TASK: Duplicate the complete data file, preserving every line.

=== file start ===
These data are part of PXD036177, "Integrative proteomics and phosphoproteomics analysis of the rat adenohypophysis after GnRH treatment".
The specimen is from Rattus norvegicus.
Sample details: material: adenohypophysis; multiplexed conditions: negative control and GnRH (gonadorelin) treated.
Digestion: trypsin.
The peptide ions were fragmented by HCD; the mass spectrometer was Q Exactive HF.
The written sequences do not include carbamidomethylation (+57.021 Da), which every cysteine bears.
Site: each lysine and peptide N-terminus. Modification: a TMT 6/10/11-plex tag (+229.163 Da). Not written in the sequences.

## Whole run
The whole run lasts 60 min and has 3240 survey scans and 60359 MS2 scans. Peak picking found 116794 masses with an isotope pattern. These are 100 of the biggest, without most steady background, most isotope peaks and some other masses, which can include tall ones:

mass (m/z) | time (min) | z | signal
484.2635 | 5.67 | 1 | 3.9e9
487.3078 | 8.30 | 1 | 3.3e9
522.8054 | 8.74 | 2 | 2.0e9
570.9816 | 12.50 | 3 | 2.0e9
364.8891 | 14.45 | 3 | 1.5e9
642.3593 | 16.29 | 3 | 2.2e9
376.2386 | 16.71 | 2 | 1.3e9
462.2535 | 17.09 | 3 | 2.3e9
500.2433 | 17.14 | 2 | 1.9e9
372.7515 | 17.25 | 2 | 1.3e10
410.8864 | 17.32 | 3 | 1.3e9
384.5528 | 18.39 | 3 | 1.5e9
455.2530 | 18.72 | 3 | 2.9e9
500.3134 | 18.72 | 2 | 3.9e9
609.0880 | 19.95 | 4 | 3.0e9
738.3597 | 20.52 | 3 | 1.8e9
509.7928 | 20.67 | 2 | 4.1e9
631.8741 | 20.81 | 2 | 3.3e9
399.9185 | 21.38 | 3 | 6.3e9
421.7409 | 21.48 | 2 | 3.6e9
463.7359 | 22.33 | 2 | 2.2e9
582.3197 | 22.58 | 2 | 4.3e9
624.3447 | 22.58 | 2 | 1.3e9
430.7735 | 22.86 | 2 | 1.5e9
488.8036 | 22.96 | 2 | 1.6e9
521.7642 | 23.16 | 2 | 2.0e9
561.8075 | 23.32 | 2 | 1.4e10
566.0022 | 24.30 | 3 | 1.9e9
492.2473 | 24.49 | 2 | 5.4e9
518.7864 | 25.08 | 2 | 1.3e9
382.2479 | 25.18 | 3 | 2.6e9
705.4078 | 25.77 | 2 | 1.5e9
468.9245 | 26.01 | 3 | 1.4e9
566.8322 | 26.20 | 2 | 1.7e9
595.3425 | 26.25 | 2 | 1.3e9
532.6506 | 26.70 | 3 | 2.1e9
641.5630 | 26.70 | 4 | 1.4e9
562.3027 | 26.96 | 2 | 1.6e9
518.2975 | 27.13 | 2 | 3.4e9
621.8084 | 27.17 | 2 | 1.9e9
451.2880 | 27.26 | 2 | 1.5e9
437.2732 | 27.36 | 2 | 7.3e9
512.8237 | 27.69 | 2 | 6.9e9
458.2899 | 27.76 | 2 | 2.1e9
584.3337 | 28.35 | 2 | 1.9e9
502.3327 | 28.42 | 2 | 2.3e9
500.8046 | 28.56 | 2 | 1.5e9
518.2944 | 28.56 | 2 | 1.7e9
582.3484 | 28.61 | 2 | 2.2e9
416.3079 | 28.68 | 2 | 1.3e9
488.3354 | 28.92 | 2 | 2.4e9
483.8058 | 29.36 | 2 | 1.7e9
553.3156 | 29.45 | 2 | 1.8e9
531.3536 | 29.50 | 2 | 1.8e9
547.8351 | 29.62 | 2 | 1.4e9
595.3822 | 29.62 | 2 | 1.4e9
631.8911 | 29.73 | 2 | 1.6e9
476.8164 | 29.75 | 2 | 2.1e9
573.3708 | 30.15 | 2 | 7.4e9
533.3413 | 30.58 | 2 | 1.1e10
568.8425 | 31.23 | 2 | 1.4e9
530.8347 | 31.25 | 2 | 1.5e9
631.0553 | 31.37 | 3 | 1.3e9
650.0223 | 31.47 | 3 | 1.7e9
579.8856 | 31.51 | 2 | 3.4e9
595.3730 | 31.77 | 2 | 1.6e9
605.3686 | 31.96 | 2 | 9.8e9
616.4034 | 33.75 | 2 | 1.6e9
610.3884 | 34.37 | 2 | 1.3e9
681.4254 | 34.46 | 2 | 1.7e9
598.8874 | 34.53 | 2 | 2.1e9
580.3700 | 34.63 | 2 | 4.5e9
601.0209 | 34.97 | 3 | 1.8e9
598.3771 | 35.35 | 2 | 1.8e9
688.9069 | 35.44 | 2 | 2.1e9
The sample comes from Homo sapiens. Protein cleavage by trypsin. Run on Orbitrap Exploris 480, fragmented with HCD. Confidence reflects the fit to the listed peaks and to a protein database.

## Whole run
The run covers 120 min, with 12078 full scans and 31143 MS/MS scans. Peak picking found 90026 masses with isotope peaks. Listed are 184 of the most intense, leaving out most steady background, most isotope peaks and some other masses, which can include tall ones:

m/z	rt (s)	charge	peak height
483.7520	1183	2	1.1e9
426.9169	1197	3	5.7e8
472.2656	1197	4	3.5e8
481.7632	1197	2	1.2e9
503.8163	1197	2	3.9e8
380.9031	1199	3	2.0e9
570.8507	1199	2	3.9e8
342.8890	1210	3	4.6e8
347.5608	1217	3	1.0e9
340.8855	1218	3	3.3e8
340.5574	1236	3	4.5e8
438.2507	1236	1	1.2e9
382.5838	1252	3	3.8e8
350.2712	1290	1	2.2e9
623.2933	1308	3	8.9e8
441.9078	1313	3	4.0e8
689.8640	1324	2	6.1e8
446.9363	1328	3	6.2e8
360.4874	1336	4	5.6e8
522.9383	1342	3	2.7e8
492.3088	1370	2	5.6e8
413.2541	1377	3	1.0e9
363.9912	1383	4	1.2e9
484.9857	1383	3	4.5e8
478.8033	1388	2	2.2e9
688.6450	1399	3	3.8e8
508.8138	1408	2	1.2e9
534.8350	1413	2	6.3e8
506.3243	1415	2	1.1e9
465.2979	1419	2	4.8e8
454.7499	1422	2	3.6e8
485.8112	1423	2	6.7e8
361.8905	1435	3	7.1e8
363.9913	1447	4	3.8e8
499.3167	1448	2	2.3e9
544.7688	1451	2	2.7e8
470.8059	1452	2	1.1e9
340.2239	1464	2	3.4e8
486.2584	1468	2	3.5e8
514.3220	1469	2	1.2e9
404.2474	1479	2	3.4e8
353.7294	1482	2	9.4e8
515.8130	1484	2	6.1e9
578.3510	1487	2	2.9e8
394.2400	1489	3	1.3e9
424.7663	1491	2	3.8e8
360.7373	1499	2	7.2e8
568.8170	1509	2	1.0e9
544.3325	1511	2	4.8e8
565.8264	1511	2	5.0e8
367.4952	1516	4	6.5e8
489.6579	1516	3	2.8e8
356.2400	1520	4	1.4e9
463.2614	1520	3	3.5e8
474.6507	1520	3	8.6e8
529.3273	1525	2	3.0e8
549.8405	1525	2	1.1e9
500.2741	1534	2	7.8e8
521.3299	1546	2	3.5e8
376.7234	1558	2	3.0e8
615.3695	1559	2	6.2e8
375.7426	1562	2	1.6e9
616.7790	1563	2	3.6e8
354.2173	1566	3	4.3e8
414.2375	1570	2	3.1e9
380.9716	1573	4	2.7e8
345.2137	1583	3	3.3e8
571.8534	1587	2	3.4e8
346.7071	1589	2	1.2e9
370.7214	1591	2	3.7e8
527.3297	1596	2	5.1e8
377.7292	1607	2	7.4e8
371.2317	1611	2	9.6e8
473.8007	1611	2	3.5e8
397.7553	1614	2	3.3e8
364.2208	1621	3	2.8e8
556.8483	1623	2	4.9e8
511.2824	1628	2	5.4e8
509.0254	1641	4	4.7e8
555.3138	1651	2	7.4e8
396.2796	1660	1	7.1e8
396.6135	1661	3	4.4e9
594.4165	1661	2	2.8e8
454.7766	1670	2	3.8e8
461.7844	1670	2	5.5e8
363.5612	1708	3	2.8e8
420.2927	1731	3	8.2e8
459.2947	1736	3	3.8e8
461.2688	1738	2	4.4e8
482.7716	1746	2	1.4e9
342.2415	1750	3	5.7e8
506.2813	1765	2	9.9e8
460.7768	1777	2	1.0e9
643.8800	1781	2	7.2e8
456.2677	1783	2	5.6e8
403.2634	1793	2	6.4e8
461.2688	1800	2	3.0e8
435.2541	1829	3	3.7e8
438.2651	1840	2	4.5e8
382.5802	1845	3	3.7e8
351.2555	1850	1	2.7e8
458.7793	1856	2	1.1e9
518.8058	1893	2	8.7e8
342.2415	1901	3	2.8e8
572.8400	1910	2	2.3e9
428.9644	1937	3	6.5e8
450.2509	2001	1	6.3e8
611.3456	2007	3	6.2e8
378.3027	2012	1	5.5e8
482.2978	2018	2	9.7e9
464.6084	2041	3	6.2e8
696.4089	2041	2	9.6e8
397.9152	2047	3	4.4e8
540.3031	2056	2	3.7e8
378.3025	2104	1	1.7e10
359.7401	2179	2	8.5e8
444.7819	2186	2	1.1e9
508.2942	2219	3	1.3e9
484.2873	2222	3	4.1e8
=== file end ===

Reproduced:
These data are part of PXD036177, "Integrative proteomics and phosphoproteomics analysis of the rat adenohypophysis after GnRH treatment".
The specimen is from Rattus norvegicus.
Sample details: material: adenohypophysis; multiplexed conditions: negative control and GnRH (gonadorelin) treated.
Digestion: trypsin.
The peptide ions were fragmented by HCD; the mass spectrometer was Q Exactive HF.
The written sequences do not include carbamidomethylation (+57.021 Da), which every cysteine bears.
Site: each lysine and peptide N-terminus. Modification: a TMT 6/10/11-plex tag (+229.163 Da). Not written in the sequences.

## Whole run
The whole run lasts 60 min and has 3240 survey scans and 60359 MS2 scans. Peak picking found 116794 masses with an isotope pattern. These are 100 of the biggest, without most steady background, most isotope peaks and some other masses, which can include tall ones:

mass (m/z) | time (min) | z | signal
484.2635 | 5.67 | 1 | 3.9e9
487.3078 | 8.30 | 1 | 3.3e9
522.8054 | 8.74 | 2 | 2.0e9
570.9816 | 12.50 | 3 | 2.0e9
364.8891 | 14.45 | 3 | 1.5e9
642.3593 | 16.29 | 3 | 2.2e9
376.2386 | 16.71 | 2 | 1.3e9
462.2535 | 17.09 | 3 | 2.3e9
500.2433 | 17.14 | 2 | 1.9e9
372.7515 | 17.25 | 2 | 1.3e10
410.8864 | 17.32 | 3 | 1.3e9
384.5528 | 18.39 | 3 | 1.5e9
455.2530 | 18.72 | 3 | 2.9e9
500.3134 | 18.72 | 2 | 3.9e9
609.0880 | 19.95 | 4 | 3.0e9
738.3597 | 20.52 | 3 | 1.8e9
509.7928 | 20.67 | 2 | 4.1e9
631.8741 | 20.81 | 2 | 3.3e9
399.9185 | 21.38 | 3 | 6.3e9
421.7409 | 21.48 | 2 | 3.6e9
463.7359 | 22.33 | 2 | 2.2e9
582.3197 | 22.58 | 2 | 4.3e9
624.3447 | 22.58 | 2 | 1.3e9
430.7735 | 22.86 | 2 | 1.5e9
488.8036 | 22.96 | 2 | 1.6e9
521.7642 | 23.16 | 2 | 2.0e9
561.8075 | 23.32 | 2 | 1.4e10
566.0022 | 24.30 | 3 | 1.9e9
492.2473 | 24.49 | 2 | 5.4e9
518.7864 | 25.08 | 2 | 1.3e9
382.2479 | 25.18 | 3 | 2.6e9
705.4078 | 25.77 | 2 | 1.5e9
468.9245 | 26.01 | 3 | 1.4e9
566.8322 | 26.20 | 2 | 1.7e9
595.3425 | 26.25 | 2 | 1.3e9
532.6506 | 26.70 | 3 | 2.1e9
641.5630 | 26.70 | 4 | 1.4e9
562.3027 | 26.96 | 2 | 1.6e9
518.2975 | 27.13 | 2 | 3.4e9
621.8084 | 27.17 | 2 | 1.9e9
451.2880 | 27.26 | 2 | 1.5e9
437.2732 | 27.36 | 2 | 7.3e9
512.8237 | 27.69 | 2 | 6.9e9
458.2899 | 27.76 | 2 | 2.1e9
584.3337 | 28.35 | 2 | 1.9e9
502.3327 | 28.42 | 2 | 2.3e9
500.8046 | 28.56 | 2 | 1.5e9
518.2944 | 28.56 | 2 | 1.7e9
582.3484 | 28.61 | 2 | 2.2e9
416.3079 | 28.68 | 2 | 1.3e9
488.3354 | 28.92 | 2 | 2.4e9
483.8058 | 29.36 | 2 | 1.7e9
553.3156 | 29.45 | 2 | 1.8e9
531.3536 | 29.50 | 2 | 1.8e9
547.8351 | 29.62 | 2 | 1.4e9
595.3822 | 29.62 | 2 | 1.4e9
631.8911 | 29.73 | 2 | 1.6e9
476.8164 | 29.75 | 2 | 2.1e9
573.3708 | 30.15 | 2 | 7.4e9
533.3413 | 30.58 | 2 | 1.1e10
568.8425 | 31.23 | 2 | 1.4e9
530.8347 | 31.25 | 2 | 1.5e9
631.0553 | 31.37 | 3 | 1.3e9
650.0223 | 31.47 | 3 | 1.7e9
579.8856 | 31.51 | 2 | 3.4e9
595.3730 | 31.77 | 2 | 1.6e9
605.3686 | 31.96 | 2 | 9.8e9
616.4034 | 33.75 | 2 | 1.6e9
610.3884 | 34.37 | 2 | 1.3e9
681.4254 | 34.46 | 2 | 1.7e9
598.8874 | 34.53 | 2 | 2.1e9
580.3700 | 34.63 | 2 | 4.5e9
601.0209 | 34.97 | 3 | 1.8e9
598.3771 | 35.35 | 2 | 1.8e9
688.9069 | 35.44 | 2 | 2.1e9
The sample comes from Homo sapiens. Protein cleavage by trypsin. Run on Orbitrap Exploris 480, fragmented with HCD. Confidence reflects the fit to the listed peaks and to a protein database.

## Whole run
The run covers 120 min, with 12078 full scans and 31143 MS/MS scans. Peak picking found 90026 masses with isotope peaks. Listed are 184 of the most intense, leaving out most steady background, most isotope peaks and some other masses, which can include tall ones:

m/z	rt (s)	charge	peak height
483.7520	1183	2	1.1e9
426.9169	1197	3	5.7e8
472.2656	1197	4	3.5e8
481.7632	1197	2	1.2e9
503.8163	1197	2	3.9e8
380.9031	1199	3	2.0e9
570.8507	1199	2	3.9e8
342.8890	1210	3	4.6e8
347.5608	1217	3	1.0e9
340.8855	1218	3	3.3e8
340.5574	1236	3	4.5e8
438.2507	1236	1	1.2e9
382.5838	1252	3	3.8e8
350.2712	1290	1	2.2e9
623.2933	1308	3	8.9e8
441.9078	1313	3	4.0e8
689.8640	1324	2	6.1e8
446.9363	1328	3	6.2e8
360.4874	1336	4	5.6e8
522.9383	1342	3	2.7e8
492.3088	1370	2	5.6e8
413.2541	1377	3	1.0e9
363.9912	1383	4	1.2e9
484.9857	1383	3	4.5e8
478.8033	1388	2	2.2e9
688.6450	1399	3	3.8e8
508.8138	1408	2	1.2e9
534.8350	1413	2	6.3e8
506.3243	1415	2	1.1e9
465.2979	1419	2	4.8e8
454.7499	1422	2	3.6e8
485.8112	1423	2	6.7e8
361.8905	1435	3	7.1e8
363.9913	1447	4	3.8e8
499.3167	1448	2	2.3e9
544.7688	1451	2	2.7e8
470.8059	1452	2	1.1e9
340.2239	1464	2	3.4e8
486.2584	1468	2	3.5e8
514.3220	1469	2	1.2e9
404.2474	1479	2	3.4e8
353.7294	1482	2	9.4e8
515.8130	1484	2	6.1e9
578.3510	1487	2	2.9e8
394.2400	1489	3	1.3e9
424.7663	1491	2	3.8e8
360.7373	1499	2	7.2e8
568.8170	1509	2	1.0e9
544.3325	1511	2	4.8e8
565.8264	1511	2	5.0e8
367.4952	1516	4	6.5e8
489.6579	1516	3	2.8e8
356.2400	1520	4	1.4e9
463.2614	1520	3	3.5e8
474.6507	1520	3	8.6e8
529.3273	1525	2	3.0e8
549.8405	1525	2	1.1e9
500.2741	1534	2	7.8e8
521.3299	1546	2	3.5e8
376.7234	1558	2	3.0e8
615.3695	1559	2	6.2e8
375.7426	1562	2	1.6e9
616.7790	1563	2	3.6e8
354.2173	1566	3	4.3e8
414.2375	1570	2	3.1e9
380.9716	1573	4	2.7e8
345.2137	1583	3	3.3e8
571.8534	1587	2	3.4e8
346.7071	1589	2	1.2e9
370.7214	1591	2	3.7e8
527.3297	1596	2	5.1e8
377.7292	1607	2	7.4e8
371.2317	1611	2	9.6e8
473.8007	1611	2	3.5e8
397.7553	1614	2	3.3e8
364.2208	1621	3	2.8e8
556.8483	1623	2	4.9e8
511.2824	1628	2	5.4e8
509.0254	1641	4	4.7e8
555.3138	1651	2	7.4e8
396.2796	1660	1	7.1e8
396.6135	1661	3	4.4e9
594.4165	1661	2	2.8e8
454.7766	1670	2	3.8e8
461.7844	1670	2	5.5e8
363.5612	1708	3	2.8e8
420.2927	1731	3	8.2e8
459.2947	1736	3	3.8e8
461.2688	1738	2	4.4e8
482.7716	1746	2	1.4e9
342.2415	1750	3	5.7e8
506.2813	1765	2	9.9e8
460.7768	1777	2	1.0e9
643.8800	1781	2	7.2e8
456.2677	1783	2	5.6e8
403.2634	1793	2	6.4e8
461.2688	1800	2	3.0e8
435.2541	1829	3	3.7e8
438.2651	1840	2	4.5e8
382.5802	1845	3	3.7e8
351.2555	1850	1	2.7e8
458.7793	1856	2	1.1e9
518.8058	1893	2	8.7e8
342.2415	1901	3	2.8e8
572.8400	1910	2	2.3e9
428.9644	1937	3	6.5e8
450.2509	2001	1	6.3e8
611.3456	2007	3	6.2e8
378.3027	2012	1	5.5e8
482.2978	2018	2	9.7e9
464.6084	2041	3	6.2e8
696.4089	2041	2	9.6e8
397.9152	2047	3	4.4e8
540.3031	2056	2	3.7e8
378.3025	2104	1	1.7e10
359.7401	2179	2	8.5e8
444.7819	2186	2	1.1e9
508.2942	2219	3	1.3e9
484.2873	2222	3	4.1e8